- March arabica coffee fell 0.7% to $2.3690 per lb
- March New York cocoa fell 0.8% to $2,502 a tonne
- March raw sugar fell 1.2% to 17.83 cents per lb
LONDON: Raw sugar futures on ICE hit a fresh 5 month low on Monday, extending a weak start to the year as supply prospects continued to improve while risk appetite soured in the wider financial markets.
March raw sugar fell 1.2% to 17.83 cents per lb at 1226 GMT, after hitting a five-month low of 17.82 cents.
Dealers said more rains are forecast for top sugar producer Brazil over the next 10 days, improving the crop outlook. Cane harvests in India and Thailand have also started well.
All the same, dealers said, sugar's downside seems limited from here given prices have fallen below the ethanol parity in Brazil, which should tempt cane mills to divert some production from sugar to ethanol.
March white sugar fell 1% to $481 a tonne.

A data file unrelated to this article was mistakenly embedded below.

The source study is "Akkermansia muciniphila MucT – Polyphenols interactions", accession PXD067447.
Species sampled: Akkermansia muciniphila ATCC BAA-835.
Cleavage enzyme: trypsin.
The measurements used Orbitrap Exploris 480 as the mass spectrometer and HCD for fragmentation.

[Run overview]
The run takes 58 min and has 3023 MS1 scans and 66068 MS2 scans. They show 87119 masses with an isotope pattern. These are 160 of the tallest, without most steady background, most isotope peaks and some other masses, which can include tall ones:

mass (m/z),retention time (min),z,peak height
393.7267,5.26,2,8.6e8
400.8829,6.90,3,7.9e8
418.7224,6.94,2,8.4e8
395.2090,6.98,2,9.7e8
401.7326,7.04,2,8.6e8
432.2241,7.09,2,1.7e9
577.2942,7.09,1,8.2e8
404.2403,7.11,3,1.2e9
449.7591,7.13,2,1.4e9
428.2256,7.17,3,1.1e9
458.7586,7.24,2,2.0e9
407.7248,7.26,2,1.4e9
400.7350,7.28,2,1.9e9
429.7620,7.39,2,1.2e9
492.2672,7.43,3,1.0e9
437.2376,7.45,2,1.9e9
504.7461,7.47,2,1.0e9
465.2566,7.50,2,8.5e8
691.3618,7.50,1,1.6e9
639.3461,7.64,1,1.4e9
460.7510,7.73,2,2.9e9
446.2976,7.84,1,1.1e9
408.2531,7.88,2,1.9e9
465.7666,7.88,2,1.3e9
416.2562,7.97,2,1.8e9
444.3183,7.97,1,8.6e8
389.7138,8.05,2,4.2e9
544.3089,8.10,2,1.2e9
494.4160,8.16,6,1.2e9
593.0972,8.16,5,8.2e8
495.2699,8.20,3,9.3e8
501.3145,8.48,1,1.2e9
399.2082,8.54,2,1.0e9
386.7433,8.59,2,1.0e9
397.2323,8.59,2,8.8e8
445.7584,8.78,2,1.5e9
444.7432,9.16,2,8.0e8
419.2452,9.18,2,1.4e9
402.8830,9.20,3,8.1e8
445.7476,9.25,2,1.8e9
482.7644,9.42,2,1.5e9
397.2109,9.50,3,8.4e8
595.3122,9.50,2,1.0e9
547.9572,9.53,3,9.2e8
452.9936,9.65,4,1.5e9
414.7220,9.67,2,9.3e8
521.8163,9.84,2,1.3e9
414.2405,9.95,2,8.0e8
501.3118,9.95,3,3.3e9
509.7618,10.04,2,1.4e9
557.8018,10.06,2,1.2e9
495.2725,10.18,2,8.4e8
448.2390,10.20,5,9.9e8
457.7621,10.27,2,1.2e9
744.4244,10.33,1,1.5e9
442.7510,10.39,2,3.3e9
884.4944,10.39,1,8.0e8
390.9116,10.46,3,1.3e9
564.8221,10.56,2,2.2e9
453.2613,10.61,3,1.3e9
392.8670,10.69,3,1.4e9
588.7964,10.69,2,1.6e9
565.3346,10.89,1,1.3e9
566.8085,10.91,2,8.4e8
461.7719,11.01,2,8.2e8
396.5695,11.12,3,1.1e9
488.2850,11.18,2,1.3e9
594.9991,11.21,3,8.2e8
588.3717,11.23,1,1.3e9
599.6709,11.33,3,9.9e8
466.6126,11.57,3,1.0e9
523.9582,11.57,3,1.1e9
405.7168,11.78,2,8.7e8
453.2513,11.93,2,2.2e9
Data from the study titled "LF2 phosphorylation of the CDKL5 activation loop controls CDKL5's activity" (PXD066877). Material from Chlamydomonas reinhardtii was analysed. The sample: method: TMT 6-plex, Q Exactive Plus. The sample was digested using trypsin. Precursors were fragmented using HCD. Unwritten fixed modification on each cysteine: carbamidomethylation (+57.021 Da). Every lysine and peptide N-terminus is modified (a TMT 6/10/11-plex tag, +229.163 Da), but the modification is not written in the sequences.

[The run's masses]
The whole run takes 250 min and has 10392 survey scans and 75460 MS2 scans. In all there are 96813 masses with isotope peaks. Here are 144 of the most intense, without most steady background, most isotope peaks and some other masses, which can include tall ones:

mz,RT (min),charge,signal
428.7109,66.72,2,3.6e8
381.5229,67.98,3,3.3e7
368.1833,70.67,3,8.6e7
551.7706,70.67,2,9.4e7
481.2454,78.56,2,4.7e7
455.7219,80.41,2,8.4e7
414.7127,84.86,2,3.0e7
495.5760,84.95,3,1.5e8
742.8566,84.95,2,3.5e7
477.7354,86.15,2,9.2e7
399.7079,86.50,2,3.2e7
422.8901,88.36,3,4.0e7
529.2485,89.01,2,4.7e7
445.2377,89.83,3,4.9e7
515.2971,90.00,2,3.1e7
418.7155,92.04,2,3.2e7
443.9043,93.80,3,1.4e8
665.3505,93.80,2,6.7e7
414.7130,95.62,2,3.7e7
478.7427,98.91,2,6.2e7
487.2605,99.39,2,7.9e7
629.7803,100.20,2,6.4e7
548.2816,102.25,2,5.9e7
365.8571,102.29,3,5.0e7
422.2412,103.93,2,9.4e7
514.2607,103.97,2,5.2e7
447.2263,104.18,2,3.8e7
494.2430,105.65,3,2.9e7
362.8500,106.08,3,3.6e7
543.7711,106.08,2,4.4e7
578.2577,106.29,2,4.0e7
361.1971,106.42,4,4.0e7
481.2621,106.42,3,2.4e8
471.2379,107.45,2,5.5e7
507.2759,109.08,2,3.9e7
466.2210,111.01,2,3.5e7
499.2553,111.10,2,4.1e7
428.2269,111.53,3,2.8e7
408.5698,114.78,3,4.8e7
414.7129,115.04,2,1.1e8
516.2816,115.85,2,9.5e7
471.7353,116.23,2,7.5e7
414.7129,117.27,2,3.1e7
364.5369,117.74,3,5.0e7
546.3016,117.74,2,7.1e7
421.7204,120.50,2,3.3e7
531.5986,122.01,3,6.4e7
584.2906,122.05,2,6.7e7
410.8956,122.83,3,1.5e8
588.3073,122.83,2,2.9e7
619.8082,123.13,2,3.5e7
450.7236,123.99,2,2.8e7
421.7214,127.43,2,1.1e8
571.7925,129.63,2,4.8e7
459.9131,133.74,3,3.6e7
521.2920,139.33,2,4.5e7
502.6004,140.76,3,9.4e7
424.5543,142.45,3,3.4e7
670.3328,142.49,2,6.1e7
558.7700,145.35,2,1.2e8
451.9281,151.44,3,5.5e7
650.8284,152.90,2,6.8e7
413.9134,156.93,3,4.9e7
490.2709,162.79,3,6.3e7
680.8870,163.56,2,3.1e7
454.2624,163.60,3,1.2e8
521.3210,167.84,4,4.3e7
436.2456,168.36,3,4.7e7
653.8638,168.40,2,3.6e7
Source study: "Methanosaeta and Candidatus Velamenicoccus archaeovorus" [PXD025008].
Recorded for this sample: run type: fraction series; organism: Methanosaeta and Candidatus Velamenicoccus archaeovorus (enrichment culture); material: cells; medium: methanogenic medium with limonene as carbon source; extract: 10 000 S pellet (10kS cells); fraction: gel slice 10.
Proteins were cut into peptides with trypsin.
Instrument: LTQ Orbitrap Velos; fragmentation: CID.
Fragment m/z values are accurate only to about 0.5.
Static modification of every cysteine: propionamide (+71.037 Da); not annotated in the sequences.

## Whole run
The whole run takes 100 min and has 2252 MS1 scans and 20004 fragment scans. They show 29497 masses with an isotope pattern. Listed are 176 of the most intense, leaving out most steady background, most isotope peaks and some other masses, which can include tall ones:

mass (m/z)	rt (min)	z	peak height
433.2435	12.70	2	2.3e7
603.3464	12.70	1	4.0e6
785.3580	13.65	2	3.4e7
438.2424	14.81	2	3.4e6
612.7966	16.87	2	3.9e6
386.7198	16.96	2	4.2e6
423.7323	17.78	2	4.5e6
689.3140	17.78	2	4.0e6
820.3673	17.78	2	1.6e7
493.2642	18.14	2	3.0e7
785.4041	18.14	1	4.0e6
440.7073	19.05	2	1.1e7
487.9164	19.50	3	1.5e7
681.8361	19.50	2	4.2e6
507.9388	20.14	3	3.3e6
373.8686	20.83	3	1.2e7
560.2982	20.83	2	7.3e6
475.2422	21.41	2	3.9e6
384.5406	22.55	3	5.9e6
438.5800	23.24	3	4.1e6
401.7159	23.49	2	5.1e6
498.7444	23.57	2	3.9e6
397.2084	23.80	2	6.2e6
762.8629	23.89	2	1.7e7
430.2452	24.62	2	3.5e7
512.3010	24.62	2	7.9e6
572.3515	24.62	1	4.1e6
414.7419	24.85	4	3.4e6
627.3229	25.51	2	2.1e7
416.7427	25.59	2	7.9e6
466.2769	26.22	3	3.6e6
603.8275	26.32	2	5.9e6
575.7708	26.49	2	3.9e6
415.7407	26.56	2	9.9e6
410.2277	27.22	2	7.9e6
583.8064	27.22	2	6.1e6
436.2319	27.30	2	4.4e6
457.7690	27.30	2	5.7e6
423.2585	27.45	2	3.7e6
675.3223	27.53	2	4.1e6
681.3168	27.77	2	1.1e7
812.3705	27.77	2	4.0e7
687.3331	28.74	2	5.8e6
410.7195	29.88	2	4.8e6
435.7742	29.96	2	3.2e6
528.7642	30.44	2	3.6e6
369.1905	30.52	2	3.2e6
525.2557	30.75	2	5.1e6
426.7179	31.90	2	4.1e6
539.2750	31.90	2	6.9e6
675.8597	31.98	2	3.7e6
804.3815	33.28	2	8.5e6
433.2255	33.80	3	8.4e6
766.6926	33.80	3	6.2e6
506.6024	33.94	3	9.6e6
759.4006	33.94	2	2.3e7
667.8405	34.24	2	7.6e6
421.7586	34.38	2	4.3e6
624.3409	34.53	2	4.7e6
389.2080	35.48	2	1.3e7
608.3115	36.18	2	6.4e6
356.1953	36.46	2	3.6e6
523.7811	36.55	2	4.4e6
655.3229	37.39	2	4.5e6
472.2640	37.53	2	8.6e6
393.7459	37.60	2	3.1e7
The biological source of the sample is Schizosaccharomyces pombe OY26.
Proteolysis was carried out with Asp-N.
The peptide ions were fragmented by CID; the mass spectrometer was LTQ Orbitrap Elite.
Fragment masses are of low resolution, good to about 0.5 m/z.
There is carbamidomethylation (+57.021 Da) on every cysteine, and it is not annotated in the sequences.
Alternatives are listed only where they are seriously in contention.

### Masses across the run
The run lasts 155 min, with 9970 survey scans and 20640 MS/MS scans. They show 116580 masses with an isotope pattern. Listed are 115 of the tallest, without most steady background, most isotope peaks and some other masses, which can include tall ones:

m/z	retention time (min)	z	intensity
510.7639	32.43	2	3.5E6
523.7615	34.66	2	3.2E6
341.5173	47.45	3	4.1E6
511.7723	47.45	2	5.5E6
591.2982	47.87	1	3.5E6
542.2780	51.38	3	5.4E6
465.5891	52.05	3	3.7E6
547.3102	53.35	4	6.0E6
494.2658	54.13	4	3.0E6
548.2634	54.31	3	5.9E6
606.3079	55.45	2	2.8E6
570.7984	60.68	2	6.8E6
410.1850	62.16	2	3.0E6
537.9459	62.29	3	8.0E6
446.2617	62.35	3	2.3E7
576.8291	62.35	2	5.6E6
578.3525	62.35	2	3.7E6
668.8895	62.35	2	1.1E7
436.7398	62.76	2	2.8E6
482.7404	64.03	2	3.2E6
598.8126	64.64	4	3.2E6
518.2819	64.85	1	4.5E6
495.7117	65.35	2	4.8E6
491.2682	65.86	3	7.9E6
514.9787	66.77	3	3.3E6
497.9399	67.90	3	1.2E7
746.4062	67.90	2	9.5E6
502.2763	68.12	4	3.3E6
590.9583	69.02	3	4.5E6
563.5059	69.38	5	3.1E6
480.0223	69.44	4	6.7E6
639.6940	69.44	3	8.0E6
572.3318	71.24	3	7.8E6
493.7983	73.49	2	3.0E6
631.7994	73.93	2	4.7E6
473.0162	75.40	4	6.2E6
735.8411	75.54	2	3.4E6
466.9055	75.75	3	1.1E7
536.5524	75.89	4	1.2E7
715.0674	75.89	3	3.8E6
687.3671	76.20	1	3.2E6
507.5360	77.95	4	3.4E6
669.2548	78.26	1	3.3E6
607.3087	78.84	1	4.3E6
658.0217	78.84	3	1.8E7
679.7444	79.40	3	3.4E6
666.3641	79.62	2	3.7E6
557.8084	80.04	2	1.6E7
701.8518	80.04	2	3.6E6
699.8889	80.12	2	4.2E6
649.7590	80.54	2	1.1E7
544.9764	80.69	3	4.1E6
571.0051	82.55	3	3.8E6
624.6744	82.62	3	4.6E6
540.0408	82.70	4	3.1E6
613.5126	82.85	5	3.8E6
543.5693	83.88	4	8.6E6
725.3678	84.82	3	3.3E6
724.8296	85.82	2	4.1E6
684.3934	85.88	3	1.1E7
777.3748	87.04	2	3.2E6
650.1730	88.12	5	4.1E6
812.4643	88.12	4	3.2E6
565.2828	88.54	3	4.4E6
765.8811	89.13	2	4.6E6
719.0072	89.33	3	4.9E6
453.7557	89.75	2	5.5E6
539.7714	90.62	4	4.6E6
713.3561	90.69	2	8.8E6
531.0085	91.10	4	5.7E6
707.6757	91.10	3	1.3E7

March New York cocoa fell 0.8% to $2,502 a tonne, having settled up 4% on Friday.
The cocoa grind, a measure of demand, in top producer Ivory Coast rose nearly 2% year-on-year in December to 52,000 tonnes, data showed on Monday.
Ivory Coast vies with the Netherlands for position of world's top cocoa grinder.
Fourth quarter grinding data for Europe, Asia and the US, to be released next week, is also expected to be show improved demand, dealers said.
In supply-side news, cocoa arrivals at ports in top grower Ivory Coast fell 6.4% year on year, from the season in October to Jan. 9.
March London cocoa fell 0.5% to 1,697 pounds per tonne, having closed up 3.1% on Friday.
March arabica coffee fell 0.7% to $2.3690 per lb.
Weather forecasters are predicting rains in top coffee producer Brazil to taper off over the main growing areas during the next weeks.
Arabica has been boosted of late by rains that have flooded coffee fields in central eastern areas in Brazil, the latest in a climate roller-coaster for the country.
Starbucks customers arriving to claim their mobile drink orders have found cafes shut as service at US restaurants slows due to COVID-19, with many workers sick or scared to go to work.
March robusta coffee fell 2% to $2,270 a tonne, having hit a one month low of $2,250 earlier.